Armin Weiss

Armin Weiss (or Weiß in German script) (5 November 1927 – 7 December 2010)[1] was a German inorganic chemist and politician of the Green Party.

Armin Weiss
Born(1927-11-05)5 November 1927
Stefling part of Nittenau Germany
Died7 December 2010(2010-12-07) (aged 83)
Munich
NationalityGerman
Alma materUniversity of Regensburg
University of Würzburg
Darmstadt University of Technology
AwardsLiebig Medal 1981
Nuclear-Free Future Lifetime Achievement Award 2007
Scientific career
Fieldsinorganic chemistry
InstitutionsUniversity of Heidelberg 1961–1965
University of Munich 1965–1996
Doctoral advisorUlrich Hofmann
Doctoral studentsGerhard Lagaly, Brigitte Eisenmann

LifeEdit

Weiss was born and raised in Stefling (near Nittenau), not far from Wackersdorf, where during the 1980s, the West German nuclear industry began building the nuclear reprocessing plant Wackersdorf a nuclear reprocessing plant. Upset by this move, Weiss took leave from his position as Professor of Inorganic Chemistry at Ludwig Maximilians University in Munich, and began making public appearances in opposition to the plant. Eventually the construction of Wackersdorf was stopped. Later, as a member of the Bavarian state government, he continued to oppose nuclear plants. In 2007, Professor Weiss received the Nuclear-Free Future Lifetime Achievement Award.[2][3]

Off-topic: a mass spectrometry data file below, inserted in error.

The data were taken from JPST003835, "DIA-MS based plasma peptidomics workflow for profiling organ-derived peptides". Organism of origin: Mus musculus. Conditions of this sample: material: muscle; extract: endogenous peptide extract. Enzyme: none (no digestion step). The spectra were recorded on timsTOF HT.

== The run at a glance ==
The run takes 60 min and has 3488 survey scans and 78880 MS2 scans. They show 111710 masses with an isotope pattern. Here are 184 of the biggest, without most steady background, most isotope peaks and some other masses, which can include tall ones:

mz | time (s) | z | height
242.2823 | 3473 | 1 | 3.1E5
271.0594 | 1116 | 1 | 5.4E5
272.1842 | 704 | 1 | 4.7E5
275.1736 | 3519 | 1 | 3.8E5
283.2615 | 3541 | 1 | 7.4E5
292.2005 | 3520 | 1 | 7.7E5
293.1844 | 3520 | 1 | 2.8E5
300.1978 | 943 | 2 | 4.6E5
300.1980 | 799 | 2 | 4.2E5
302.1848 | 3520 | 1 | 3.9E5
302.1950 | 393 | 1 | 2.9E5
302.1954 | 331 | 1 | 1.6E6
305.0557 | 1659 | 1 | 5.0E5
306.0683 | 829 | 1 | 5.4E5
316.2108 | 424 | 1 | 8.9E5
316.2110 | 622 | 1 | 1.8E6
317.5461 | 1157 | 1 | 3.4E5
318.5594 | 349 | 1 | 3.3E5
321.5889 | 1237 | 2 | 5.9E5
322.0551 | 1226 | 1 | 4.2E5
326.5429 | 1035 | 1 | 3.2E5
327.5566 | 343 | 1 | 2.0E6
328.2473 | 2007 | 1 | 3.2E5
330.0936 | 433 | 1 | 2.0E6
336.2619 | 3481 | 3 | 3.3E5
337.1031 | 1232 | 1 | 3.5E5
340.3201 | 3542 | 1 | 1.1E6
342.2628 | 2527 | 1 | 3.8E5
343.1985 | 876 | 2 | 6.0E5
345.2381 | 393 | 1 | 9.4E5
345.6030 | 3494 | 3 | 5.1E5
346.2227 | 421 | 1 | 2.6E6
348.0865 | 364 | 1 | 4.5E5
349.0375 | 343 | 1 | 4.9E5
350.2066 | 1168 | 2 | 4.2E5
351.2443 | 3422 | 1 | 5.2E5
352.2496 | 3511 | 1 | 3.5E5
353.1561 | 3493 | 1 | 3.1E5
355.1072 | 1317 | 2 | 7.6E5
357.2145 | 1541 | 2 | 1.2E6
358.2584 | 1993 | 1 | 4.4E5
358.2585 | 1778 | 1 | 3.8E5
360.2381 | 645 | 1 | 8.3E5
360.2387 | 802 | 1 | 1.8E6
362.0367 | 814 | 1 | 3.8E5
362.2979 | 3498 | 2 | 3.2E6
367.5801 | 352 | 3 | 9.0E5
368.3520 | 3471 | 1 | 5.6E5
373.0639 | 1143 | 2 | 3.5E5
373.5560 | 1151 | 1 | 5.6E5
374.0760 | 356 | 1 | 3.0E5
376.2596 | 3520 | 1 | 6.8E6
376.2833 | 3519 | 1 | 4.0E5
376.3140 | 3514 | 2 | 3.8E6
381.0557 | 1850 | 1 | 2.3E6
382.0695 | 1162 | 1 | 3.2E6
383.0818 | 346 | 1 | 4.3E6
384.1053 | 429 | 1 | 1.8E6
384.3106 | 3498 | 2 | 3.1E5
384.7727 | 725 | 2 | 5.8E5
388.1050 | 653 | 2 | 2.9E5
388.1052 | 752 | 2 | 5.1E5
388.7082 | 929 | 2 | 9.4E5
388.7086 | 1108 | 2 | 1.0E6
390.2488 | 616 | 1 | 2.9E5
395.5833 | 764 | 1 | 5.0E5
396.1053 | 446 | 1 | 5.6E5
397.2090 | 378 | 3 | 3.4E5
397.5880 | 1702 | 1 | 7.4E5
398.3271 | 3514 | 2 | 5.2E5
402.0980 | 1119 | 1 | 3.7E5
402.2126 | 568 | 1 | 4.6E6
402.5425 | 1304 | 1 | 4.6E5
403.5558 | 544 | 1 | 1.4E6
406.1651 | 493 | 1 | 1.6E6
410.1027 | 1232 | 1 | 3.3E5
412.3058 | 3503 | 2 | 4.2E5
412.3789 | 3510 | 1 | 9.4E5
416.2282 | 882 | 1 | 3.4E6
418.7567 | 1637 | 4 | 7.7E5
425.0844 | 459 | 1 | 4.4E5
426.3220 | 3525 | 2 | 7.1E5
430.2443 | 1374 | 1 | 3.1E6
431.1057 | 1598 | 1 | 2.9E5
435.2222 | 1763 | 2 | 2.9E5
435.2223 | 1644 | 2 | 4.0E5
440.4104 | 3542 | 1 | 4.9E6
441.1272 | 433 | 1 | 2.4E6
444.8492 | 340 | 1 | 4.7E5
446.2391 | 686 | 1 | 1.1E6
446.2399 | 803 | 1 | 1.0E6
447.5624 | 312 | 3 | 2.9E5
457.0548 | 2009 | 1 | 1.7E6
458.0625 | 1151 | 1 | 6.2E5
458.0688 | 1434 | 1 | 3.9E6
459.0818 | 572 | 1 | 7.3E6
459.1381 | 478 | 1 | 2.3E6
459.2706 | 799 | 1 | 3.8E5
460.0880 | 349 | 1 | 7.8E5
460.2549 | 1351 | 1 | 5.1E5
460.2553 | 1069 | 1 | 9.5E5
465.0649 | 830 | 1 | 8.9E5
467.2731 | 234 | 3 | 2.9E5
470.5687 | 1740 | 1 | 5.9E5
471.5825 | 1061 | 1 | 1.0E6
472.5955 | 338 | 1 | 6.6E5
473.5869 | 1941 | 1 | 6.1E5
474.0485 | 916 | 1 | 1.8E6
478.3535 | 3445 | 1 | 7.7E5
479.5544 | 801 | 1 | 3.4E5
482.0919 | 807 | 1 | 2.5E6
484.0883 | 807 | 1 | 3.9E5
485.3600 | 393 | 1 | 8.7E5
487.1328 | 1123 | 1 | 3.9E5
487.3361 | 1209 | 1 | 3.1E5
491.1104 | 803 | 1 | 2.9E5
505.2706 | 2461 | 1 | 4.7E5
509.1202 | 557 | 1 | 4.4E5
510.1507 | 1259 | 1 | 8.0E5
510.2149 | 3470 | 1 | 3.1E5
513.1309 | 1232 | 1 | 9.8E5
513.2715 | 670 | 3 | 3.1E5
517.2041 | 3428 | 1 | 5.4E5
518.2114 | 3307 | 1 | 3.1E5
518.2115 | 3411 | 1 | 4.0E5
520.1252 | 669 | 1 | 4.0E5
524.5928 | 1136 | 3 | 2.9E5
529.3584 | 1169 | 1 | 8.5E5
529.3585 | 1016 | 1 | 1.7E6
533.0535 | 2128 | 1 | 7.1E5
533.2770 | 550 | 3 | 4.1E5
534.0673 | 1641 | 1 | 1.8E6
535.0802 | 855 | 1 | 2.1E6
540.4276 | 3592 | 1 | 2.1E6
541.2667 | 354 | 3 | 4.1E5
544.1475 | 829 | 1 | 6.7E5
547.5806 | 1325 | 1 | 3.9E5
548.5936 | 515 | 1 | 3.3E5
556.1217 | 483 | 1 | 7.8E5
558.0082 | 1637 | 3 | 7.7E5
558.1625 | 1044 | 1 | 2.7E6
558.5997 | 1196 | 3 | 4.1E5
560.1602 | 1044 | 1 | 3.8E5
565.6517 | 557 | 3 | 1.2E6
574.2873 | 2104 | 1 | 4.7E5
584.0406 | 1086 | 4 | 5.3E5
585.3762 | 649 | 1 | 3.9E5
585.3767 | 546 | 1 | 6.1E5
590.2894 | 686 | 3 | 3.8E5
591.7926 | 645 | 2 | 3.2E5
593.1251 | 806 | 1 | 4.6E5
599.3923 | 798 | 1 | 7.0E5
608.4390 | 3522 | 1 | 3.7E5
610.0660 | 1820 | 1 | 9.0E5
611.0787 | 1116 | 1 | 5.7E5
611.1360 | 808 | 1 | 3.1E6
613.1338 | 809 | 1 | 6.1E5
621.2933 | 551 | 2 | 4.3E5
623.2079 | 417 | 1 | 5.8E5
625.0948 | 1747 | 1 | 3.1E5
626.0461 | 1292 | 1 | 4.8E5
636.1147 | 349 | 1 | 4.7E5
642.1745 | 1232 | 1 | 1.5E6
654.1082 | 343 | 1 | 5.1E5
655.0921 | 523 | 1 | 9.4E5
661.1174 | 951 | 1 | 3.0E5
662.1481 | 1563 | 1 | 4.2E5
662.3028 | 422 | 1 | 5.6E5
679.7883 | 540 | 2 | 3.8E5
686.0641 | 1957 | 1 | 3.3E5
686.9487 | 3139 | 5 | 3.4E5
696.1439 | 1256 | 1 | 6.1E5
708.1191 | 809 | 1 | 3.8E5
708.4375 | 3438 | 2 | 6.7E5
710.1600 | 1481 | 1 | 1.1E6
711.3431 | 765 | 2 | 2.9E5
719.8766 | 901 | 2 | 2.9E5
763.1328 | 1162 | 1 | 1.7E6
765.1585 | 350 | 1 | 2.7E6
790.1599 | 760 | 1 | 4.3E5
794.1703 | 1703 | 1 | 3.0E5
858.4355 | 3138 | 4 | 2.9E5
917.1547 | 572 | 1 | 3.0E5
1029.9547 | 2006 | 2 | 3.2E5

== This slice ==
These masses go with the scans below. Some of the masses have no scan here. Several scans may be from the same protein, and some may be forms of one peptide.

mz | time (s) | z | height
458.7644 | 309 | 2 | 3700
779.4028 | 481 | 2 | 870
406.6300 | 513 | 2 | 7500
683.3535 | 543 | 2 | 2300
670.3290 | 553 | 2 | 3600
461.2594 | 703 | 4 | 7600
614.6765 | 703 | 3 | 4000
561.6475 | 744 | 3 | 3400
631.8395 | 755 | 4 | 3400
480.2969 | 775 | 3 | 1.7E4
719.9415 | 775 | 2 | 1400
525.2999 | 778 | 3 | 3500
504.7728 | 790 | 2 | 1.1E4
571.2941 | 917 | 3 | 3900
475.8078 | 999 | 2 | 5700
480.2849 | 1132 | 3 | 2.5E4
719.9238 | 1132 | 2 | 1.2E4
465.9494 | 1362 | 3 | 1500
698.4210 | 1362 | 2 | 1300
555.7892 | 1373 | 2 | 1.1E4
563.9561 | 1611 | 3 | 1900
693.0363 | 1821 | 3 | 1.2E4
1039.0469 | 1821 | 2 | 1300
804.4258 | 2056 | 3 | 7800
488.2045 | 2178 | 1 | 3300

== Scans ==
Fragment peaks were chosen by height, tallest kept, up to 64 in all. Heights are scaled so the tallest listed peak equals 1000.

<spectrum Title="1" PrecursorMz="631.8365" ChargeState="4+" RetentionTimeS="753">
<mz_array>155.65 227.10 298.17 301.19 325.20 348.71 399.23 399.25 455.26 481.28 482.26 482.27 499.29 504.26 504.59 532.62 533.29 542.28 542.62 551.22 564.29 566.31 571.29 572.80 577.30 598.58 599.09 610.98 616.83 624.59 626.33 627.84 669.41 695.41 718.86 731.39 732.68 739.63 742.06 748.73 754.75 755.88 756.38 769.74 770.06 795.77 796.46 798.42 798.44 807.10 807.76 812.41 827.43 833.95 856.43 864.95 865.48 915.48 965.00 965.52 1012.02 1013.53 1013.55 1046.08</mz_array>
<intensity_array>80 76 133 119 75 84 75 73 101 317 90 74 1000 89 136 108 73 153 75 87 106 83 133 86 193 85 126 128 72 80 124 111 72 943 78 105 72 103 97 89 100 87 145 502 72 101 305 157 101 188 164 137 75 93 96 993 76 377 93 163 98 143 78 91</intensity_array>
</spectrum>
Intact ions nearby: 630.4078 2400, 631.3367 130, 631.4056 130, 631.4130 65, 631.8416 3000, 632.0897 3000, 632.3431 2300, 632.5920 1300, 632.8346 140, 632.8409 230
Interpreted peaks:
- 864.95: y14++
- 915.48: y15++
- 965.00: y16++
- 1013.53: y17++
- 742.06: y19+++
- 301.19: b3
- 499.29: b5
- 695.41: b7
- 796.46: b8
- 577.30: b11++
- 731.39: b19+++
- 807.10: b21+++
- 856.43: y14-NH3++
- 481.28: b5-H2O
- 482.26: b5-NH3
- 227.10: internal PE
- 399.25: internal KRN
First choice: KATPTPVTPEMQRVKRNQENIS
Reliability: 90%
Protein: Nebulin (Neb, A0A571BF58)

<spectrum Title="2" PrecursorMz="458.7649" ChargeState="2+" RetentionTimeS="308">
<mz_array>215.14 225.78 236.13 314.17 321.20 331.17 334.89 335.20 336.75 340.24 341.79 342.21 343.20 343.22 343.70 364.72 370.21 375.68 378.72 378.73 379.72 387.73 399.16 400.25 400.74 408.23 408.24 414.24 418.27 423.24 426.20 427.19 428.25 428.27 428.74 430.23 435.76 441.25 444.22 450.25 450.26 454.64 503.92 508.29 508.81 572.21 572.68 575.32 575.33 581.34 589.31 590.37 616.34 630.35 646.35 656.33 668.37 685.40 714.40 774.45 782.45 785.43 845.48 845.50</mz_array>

WorkEdit

The intercalation in clay minerals was major research interest during the start of his academic career. Urea has been used as compound for the production of high quality china for a long time but the mechanism of action was first described by Weiss in 1961.[3][4][5]

See alsoEdit

ReferencesEdit

  1. ^ gruene-faktion (German) Archived 2010-12-29 at the Wayback Machine
  2. ^ 2007 Nuclear-Free Future Lifetime Achievement Award Archived October 30, 2007, at the Wayback Machine
  3. ^ a b Klaus Beneke, Gerhard Lagaly. "Armin Weiss on the occasion of his 75th birthday" (PDF). University of Kiel.
  4. ^ Weiss, Armin (1961). "Eine Schichteinschlußverbindung von Kaolinit mit Harnstoff". Angewandte Chemie. 73: 736. doi:10.1002/ange.19610732205.
  5. ^ Weiss, Armin (1963). "Ein Geheimnis des chinesischen Porzellans". Angewandte Chemie. 75: 755. doi:10.1002/ange.19630751604.